The Proposed Hospital. A Well Citizen Expresses Himself on the Subject
Editor Journal: The suggestion has come from some quarter (and certainly not too soon) that Knoxville stands in need of an “up-to-date” Hospital. The present small and incomplete City hospital is far from meeting the demand. A moments’ consideration will satisfy any one as to the urgent need of a more commodious and well appointed building. It is needed for the poor sick, the middle class, and even for the rich. Surgical operations are much more safe and successful when performed at a clean convenient hospital, where proper attention from trained nurses may be found, and there are many such in boarding houses, and even in homes, who would be far better treated in such a hospital.
A decent person would scarcely now wish to go to our City hospital. The cramped surroundings there are not such as to make the place attractive or convenient, although it may be admitted that it is as clean as could be expected. Even among the poorest the same sort of prejudice prevails against it as against our County Poor asylum.
Now with a larger build- [sic] the free patients, and a department for pay patients, there would be an institution where many would go for treatment without hesitation, and great good would result. In larger cities many well-to-do people go to the hospitals and there receive attention and treatment. And in a city as large as ours, I am sure not a few young men and women too, who have not families and homes, would at once, upon any serious sickness, wish admission into the hospital.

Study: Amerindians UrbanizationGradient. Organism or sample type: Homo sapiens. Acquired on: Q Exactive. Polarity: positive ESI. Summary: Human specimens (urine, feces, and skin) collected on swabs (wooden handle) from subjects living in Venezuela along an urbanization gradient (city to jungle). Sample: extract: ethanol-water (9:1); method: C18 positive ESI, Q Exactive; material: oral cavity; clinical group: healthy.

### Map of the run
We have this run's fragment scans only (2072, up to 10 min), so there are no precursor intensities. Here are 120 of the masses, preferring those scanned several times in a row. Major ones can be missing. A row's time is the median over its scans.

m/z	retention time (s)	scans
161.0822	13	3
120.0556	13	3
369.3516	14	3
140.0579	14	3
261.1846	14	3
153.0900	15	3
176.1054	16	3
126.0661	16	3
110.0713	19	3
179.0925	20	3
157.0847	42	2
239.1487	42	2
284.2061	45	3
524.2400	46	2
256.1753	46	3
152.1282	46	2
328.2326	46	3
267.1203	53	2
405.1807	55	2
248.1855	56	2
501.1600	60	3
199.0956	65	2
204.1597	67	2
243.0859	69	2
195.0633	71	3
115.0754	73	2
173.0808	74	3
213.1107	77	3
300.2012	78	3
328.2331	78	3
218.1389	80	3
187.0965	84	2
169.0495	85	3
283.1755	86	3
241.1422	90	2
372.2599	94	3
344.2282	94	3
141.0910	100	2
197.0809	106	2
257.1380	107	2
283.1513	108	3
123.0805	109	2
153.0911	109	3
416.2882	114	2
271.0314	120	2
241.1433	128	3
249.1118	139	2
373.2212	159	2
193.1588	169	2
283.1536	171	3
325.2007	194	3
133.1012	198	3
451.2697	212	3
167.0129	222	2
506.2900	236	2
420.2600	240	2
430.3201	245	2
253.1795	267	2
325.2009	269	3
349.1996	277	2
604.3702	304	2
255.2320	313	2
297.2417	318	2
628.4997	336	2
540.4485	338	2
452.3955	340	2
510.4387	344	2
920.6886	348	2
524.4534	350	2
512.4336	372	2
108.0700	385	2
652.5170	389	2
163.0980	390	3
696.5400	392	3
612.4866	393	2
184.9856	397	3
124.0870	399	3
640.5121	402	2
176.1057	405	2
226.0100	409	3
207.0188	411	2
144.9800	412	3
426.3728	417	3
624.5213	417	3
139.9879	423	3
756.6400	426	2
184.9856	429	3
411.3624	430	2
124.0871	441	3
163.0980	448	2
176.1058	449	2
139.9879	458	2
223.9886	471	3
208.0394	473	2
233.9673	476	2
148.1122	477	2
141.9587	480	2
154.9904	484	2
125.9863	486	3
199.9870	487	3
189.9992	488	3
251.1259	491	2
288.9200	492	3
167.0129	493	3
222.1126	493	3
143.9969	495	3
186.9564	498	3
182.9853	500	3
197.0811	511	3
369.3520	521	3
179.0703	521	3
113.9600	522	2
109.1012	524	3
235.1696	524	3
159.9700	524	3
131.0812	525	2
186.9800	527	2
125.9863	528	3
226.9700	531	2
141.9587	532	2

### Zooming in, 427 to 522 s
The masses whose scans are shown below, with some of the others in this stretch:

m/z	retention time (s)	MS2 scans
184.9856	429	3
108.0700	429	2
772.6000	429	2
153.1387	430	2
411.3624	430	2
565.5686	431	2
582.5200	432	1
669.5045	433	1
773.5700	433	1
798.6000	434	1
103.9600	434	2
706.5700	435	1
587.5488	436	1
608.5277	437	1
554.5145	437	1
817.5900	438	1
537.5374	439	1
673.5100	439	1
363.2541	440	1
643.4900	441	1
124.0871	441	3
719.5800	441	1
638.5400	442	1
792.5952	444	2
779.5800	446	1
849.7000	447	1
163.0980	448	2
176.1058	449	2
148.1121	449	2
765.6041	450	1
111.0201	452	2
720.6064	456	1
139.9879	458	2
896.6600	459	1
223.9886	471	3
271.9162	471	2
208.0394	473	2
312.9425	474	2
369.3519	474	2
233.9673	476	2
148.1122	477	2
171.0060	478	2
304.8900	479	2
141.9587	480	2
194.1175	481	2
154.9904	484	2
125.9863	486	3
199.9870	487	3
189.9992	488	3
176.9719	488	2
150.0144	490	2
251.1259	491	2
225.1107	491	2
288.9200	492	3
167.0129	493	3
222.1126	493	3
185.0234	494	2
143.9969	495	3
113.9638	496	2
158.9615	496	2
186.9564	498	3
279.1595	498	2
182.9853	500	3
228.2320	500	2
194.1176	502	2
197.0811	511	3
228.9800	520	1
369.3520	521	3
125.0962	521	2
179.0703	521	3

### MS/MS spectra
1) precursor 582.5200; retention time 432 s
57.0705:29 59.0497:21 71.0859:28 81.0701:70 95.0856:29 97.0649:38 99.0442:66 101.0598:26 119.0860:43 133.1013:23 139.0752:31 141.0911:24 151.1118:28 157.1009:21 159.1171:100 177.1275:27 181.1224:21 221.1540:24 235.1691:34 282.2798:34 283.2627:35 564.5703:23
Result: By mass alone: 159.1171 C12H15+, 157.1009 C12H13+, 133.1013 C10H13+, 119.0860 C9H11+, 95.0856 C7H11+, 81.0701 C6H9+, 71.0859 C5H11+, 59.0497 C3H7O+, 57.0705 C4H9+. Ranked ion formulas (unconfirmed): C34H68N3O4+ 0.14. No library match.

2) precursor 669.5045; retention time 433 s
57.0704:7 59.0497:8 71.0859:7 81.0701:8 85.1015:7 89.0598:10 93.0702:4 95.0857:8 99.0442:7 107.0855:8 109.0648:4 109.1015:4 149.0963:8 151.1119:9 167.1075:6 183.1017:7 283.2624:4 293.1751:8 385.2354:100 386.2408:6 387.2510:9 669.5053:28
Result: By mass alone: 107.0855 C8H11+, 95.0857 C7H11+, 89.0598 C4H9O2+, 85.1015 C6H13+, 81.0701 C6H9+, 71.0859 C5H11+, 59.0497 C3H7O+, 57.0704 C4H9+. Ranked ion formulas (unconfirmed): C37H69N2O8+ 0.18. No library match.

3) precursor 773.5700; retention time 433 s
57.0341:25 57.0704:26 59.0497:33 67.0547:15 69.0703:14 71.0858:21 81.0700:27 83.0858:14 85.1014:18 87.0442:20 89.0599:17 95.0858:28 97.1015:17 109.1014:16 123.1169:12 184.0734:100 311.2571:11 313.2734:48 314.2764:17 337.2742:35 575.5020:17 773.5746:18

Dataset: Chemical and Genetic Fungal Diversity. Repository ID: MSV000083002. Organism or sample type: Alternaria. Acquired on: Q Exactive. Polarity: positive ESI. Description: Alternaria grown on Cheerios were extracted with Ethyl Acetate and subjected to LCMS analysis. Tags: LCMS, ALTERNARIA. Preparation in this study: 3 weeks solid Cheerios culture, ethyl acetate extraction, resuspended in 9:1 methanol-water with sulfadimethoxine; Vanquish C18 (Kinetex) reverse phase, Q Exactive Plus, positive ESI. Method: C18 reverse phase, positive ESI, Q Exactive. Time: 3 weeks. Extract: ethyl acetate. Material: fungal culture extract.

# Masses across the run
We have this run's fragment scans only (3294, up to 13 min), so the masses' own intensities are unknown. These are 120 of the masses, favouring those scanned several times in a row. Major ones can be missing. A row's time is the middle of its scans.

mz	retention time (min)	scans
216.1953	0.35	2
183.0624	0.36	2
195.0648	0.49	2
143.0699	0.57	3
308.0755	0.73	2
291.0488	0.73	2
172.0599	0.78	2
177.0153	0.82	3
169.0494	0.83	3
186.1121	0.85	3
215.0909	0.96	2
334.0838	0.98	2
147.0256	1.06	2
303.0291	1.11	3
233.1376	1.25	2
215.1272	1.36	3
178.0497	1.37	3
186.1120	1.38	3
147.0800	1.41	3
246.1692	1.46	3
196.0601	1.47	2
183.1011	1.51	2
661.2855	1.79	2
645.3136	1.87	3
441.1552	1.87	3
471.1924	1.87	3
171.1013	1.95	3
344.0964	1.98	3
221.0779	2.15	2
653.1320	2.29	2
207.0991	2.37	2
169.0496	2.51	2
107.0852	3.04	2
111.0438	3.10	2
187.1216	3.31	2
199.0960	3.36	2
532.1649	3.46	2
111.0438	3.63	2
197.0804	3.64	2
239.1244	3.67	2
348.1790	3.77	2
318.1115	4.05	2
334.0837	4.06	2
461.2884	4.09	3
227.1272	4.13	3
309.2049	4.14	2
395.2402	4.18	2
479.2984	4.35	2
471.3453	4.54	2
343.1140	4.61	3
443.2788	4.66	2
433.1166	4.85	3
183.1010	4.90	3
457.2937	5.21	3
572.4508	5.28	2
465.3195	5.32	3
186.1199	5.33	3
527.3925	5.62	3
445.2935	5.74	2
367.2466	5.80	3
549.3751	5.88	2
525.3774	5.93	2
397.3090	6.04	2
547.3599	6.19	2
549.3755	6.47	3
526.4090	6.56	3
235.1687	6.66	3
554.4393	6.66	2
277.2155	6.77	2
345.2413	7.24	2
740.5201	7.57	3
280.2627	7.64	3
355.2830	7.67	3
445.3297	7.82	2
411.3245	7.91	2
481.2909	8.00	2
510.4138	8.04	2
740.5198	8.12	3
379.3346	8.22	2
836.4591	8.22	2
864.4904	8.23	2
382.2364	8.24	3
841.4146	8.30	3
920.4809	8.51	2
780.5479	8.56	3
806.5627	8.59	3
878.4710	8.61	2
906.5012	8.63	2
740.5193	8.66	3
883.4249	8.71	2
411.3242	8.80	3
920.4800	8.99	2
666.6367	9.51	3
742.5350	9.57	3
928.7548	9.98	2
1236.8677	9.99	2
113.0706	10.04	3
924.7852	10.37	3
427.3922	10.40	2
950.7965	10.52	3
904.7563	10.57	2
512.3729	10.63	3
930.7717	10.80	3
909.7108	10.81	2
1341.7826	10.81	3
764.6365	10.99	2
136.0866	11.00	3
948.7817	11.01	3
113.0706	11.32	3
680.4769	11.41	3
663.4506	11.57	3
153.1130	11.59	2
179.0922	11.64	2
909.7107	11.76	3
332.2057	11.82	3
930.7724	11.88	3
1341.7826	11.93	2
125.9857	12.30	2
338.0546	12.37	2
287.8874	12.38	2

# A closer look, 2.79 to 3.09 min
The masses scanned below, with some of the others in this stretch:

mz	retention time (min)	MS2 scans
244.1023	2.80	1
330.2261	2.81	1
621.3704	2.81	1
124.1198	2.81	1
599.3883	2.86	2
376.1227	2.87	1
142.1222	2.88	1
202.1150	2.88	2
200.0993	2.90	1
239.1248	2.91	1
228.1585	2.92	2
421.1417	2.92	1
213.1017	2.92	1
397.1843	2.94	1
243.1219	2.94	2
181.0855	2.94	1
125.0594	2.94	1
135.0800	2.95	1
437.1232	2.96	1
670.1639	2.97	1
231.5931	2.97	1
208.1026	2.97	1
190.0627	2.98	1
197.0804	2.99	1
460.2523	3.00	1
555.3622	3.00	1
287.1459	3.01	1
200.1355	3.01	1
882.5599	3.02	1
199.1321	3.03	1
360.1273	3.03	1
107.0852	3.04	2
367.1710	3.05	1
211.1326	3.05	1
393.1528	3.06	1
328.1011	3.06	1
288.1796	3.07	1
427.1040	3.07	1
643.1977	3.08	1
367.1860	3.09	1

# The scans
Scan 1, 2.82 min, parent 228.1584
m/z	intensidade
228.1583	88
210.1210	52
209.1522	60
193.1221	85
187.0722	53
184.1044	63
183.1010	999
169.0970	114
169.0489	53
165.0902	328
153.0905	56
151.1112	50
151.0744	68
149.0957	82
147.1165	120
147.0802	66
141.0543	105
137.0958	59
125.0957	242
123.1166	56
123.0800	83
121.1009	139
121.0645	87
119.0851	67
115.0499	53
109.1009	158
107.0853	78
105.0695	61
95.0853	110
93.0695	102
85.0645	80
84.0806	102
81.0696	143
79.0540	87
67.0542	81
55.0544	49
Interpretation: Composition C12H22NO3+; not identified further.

Every citizen should be interested in the work of making for Knoxville an institution of the kind under consideration which would be a credit to so progressive a city. The doctors doubtless will be ready to cooperate and give of their service and what may be necessary. Just how this work should be begun, whether the city should make provision by a tax levy for a suitable building, or whether subscriptions to a building fund should be sought from the liberal and benevolent of our people I cannot say. No more truly Christian work could engage the minds and hearts of those who love their fellows.
Source: Knoxville Daily Journal and Tribune, November 27, 1895, page 3